Spring Blogfest: Judith Works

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Spring in Rome is the most beautiful time of year.

In my mind the season begins on March 8, International Women’s Day, when all the women wear springs of bright yellow mimosa flowers. The trees lining the streets are laden with the small fluffy blossoms, and florists display small branches mixed with colorful tulips and fragrant freesia.

photo (18)-001The pre-Lent celebrations of Carnival are usually over by this time. The event is much-changed from the bawdy and often cruel entertainments of the past. Now there are parades of costumed children all dolled up to look like not-very-fierce pirates and sweet princesses. The children toss confetti until the cobblestones are covered with the bits of colored paper. Carnival has its own favorite food – a fried pastry called frappe.

Not long after this celebration workers bring out large terracotta pots filled with blooming azaleas. They are placed on the Spanish Steps making a sea of pink to delight the eye. The steps are a favorite for film settings like Roman Holiday and The Talented Mr. Ripley. The steps connect the Piazza di Spagna to the beautiful church called Trinita dei Monti where I once attended a spectacular wedding conducted by a Cardinal who conveyed the Pope’s blessing. At the reception in an old villa on the Appica Antica the groom opened the champagne bottles by popping out the cork with a sword.

In anticipation of Easter, shops are filled with football-sized chocolate eggs covered in bright foil that dazzle the eye and cause children to beg their mammas, or better yet nonnas, for a treat. Grandmother never says no. Shelves are lined with boxes of the dove-shaped cake with almonds called Colombe Pasquale.

On Good Friday the Pope leads a torch-lit procession from the Colosseum to the Palatine Hill with prayers at each of the Stations of the Cross that have been set up for the occasion. Easter Sunday is notable for the huge crowds gathering in front of St. Peters to hear the Pope give his message of hope and peace in many languages. After church, families gather to dine on the traditional lamb often accompanied by the tiny and tender spring artichokes.

Easter in Italian is Pasqua. The day after Easter is called Pasquetta or little Easter. That is the traditional day for the first picnic of the year. Traffic is a nightmare as cars laden with family and food head for nearby parks or the hills to find a patch of grass to put down a blanket and enjoy the spring flowers that bloom profusely under the umbrella pines and next to old chunks of marble left over from some ancient temple.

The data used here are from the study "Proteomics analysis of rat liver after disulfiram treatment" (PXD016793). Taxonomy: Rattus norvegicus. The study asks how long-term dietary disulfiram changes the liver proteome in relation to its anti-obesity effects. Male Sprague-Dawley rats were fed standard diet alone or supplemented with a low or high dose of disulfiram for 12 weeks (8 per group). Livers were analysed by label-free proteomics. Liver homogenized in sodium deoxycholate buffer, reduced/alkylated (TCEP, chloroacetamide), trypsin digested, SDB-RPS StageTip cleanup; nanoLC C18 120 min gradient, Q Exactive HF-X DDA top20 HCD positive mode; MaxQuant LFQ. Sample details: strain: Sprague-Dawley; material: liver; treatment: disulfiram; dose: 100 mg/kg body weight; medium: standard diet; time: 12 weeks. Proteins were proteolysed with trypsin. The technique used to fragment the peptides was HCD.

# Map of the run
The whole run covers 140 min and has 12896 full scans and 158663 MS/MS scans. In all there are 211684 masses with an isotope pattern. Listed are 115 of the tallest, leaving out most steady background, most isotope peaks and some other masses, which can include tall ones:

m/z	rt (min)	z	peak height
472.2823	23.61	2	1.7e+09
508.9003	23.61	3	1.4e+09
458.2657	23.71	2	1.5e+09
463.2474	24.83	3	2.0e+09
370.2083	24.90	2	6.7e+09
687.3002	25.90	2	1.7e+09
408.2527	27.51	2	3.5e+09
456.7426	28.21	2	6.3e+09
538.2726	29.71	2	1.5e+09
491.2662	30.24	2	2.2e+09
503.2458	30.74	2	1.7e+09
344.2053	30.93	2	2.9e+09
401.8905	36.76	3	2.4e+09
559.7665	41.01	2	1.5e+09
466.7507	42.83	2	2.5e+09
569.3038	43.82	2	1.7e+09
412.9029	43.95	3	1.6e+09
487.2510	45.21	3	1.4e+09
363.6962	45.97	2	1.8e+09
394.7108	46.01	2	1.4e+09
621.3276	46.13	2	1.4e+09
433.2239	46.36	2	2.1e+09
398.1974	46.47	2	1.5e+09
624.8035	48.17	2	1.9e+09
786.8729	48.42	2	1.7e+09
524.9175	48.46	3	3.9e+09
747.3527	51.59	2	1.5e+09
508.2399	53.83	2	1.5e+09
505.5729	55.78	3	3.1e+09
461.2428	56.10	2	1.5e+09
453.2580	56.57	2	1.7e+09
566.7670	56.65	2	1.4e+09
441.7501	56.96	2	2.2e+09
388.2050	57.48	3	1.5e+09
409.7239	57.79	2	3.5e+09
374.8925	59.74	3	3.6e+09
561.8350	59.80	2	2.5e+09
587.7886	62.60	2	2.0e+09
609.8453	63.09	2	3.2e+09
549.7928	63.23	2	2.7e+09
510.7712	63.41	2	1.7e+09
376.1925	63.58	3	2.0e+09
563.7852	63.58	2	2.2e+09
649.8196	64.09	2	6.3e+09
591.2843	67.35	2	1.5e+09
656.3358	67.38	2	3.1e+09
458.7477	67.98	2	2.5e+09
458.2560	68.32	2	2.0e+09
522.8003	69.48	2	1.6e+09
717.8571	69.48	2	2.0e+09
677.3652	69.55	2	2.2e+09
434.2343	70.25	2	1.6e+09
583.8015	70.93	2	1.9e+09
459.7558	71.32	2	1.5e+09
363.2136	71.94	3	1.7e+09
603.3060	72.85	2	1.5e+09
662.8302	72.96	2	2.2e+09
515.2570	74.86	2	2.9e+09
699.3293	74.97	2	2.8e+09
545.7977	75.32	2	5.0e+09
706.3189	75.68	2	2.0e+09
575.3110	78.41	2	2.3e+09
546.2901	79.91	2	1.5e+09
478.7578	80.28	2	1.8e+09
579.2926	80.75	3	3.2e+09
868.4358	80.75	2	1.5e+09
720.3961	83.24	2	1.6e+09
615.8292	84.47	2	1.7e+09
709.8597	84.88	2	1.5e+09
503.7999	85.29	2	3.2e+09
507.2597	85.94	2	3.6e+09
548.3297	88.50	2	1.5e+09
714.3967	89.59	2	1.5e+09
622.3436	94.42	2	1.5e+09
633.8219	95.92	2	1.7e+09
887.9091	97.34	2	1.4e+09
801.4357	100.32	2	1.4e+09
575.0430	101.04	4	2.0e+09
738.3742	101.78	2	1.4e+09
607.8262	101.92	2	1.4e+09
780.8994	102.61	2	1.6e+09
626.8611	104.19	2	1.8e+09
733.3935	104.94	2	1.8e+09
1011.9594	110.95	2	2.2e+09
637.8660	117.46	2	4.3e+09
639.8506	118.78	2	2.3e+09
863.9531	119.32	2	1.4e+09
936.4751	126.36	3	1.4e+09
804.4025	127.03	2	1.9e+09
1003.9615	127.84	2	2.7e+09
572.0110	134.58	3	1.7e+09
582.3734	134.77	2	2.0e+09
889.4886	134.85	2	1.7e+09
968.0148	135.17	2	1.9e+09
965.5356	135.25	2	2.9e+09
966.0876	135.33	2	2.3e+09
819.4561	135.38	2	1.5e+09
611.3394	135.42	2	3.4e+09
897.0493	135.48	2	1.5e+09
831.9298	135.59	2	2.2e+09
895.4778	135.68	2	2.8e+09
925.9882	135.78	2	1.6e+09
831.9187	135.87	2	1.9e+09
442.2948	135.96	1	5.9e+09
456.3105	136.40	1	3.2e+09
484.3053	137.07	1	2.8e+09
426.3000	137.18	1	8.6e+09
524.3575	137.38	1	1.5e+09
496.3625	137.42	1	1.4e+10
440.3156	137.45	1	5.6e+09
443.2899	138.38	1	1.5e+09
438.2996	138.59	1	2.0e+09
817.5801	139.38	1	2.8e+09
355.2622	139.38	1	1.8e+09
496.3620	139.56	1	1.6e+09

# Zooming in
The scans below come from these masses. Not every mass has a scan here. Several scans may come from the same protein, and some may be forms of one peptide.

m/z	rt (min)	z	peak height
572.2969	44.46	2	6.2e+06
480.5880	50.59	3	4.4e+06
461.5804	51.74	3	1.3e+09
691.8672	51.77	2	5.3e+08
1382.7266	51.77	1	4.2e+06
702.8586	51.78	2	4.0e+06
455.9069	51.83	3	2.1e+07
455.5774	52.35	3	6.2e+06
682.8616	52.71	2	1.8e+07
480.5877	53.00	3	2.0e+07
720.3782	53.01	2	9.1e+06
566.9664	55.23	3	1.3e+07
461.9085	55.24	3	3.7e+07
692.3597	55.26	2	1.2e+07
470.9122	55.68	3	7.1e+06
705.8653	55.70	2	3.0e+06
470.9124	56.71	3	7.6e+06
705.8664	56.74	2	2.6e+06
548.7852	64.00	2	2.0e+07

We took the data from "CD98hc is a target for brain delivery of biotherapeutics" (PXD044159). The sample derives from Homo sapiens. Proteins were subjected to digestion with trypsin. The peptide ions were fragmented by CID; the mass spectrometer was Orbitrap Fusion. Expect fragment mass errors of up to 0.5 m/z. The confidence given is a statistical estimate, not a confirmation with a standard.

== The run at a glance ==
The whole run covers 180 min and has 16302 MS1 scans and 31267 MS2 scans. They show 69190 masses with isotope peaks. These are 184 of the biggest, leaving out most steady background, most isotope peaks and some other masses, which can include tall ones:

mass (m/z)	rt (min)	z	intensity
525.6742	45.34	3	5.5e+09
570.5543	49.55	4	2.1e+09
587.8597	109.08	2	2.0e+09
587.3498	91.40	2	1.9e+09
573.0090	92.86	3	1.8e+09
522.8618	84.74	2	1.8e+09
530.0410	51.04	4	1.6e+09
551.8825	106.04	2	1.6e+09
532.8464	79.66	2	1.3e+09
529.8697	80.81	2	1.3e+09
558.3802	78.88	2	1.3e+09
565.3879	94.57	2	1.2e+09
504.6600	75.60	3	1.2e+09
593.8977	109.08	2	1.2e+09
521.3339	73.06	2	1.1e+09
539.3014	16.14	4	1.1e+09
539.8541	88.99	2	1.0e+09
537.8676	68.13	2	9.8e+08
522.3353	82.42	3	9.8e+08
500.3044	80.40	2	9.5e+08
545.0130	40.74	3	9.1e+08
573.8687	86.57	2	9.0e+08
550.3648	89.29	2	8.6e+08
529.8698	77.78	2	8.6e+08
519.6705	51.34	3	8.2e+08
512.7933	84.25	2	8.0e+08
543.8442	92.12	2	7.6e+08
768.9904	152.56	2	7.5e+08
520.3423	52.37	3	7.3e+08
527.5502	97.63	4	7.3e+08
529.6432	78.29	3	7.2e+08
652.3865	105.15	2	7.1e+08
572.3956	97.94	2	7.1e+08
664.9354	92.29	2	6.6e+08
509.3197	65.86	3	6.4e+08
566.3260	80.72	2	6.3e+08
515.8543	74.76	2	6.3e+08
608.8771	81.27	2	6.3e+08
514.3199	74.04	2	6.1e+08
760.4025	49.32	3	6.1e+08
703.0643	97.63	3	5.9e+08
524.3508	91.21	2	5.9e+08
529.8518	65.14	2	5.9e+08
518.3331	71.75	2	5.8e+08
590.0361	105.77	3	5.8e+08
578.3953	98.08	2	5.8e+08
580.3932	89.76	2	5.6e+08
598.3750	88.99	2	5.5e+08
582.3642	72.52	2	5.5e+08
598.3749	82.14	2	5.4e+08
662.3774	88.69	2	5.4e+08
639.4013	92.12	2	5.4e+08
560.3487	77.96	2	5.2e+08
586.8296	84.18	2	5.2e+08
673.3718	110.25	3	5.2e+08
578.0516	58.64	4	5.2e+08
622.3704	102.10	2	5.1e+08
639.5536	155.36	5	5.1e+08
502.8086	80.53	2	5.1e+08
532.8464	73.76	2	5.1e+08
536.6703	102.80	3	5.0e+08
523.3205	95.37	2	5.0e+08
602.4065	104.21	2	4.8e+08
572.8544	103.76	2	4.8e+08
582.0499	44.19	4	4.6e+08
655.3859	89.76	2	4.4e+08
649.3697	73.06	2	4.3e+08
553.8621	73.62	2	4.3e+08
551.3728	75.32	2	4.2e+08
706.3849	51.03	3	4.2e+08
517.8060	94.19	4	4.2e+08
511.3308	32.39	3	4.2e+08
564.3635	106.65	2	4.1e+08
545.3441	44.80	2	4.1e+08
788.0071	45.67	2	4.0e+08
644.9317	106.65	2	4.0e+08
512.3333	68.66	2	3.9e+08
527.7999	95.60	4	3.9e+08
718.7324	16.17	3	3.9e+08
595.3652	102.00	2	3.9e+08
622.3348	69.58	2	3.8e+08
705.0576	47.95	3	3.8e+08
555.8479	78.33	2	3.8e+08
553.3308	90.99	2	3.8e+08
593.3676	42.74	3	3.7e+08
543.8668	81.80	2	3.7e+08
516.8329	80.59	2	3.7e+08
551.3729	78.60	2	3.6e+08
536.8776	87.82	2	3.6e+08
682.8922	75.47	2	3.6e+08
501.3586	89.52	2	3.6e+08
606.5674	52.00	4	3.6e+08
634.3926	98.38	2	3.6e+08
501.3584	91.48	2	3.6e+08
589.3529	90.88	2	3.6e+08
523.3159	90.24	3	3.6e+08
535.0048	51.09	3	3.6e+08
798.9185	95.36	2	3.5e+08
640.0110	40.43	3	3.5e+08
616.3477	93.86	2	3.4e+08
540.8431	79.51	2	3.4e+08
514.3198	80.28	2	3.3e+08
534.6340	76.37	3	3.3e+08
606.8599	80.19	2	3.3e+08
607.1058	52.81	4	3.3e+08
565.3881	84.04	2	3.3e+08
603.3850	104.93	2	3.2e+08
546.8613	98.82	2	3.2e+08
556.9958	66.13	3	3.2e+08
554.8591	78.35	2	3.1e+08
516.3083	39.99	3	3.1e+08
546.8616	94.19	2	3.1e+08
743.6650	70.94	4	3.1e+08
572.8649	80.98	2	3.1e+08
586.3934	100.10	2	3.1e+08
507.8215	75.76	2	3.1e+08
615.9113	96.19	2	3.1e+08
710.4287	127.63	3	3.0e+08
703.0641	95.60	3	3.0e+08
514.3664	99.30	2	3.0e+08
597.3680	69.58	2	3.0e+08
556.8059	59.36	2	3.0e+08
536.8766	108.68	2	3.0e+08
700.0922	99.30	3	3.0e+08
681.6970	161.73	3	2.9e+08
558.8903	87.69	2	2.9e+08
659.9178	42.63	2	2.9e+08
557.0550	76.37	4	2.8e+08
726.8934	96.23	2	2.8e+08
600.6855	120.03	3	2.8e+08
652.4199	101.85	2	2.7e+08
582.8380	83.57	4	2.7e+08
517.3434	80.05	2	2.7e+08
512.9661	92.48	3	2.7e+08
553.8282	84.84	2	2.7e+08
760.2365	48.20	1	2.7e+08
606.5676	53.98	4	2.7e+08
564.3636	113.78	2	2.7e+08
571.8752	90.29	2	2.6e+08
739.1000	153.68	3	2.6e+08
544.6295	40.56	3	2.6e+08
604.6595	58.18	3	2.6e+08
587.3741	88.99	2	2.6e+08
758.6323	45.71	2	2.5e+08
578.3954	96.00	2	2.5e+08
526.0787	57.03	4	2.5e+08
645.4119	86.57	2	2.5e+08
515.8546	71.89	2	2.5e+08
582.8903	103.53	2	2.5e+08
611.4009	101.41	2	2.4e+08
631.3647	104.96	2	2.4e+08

When the Rose Garden is opened in May I know that spring will soon turn into summer. The beautiful garden has 11,000 varieties in bloom. The setting on one of the Seven Hills, the Aventine, overlooks the Circus Maximus and the Palatine Hill. Roses and ruins – an early summer treat.

CityofIllusionsSMcover smallA job in Rome! With her life going nowhere in gray Seattle, Laura’s dream of adventure has finally come true. Husband Jack is on board so he can use the year to take a break and begin painting again. But they soon learn la dolce vita is far more complicated than expected as they are catapulted into a world full of intrigue, deceit and infidelity lurking behind the seductive fool and win, sunny piazzas and crumbling ruins. When Jake dabbles dangerously in Rome’s underground corruption, Laura feels free to search for the key to happiness she desires. Sometimes change can solidify a marriage, and sometimes it can rip it apart. Which will it be?

About the Author: Life was routine until mid-life when a chance meeting led her to run away to the Circus (Maximus) – actually to the United Nations office nearby – where she worked as an attorney in the Human Resources department and entered the world of expat life in Rome. After four years she and her husband returned to the U.S. But they missed life in Italy with its great food and wine, endless history, and their many friends. The gods smiled and another opportunity came along. Six more years in Rome, again working for the UN, followed. The many happy and sometimes fraught experiences are the subject of her memoir, Coins in the Fountain, published as an e-book on Amazon. Booktrope has recently published her novel about expats in Rome, City of Illusions, available on Amazon, Barnes & Noble and i-Tunes. She continues to travel in her spare time, having fitted in over 100 countries. And, when she is in Rome, she always tosses a coin in the Trevi Fountain to ensure another visit.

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  1. I love Rome and would love to read your book!

  2. Rome in spring sounds wonderful. Your book sounds like a fantastic read, looking forward to reading it.

  3. sounds like a lot of flowers

    bn100candg at hotmail dot com

  4. Your post is so full of life, color and food about Rome, which makes me want to travel there right now.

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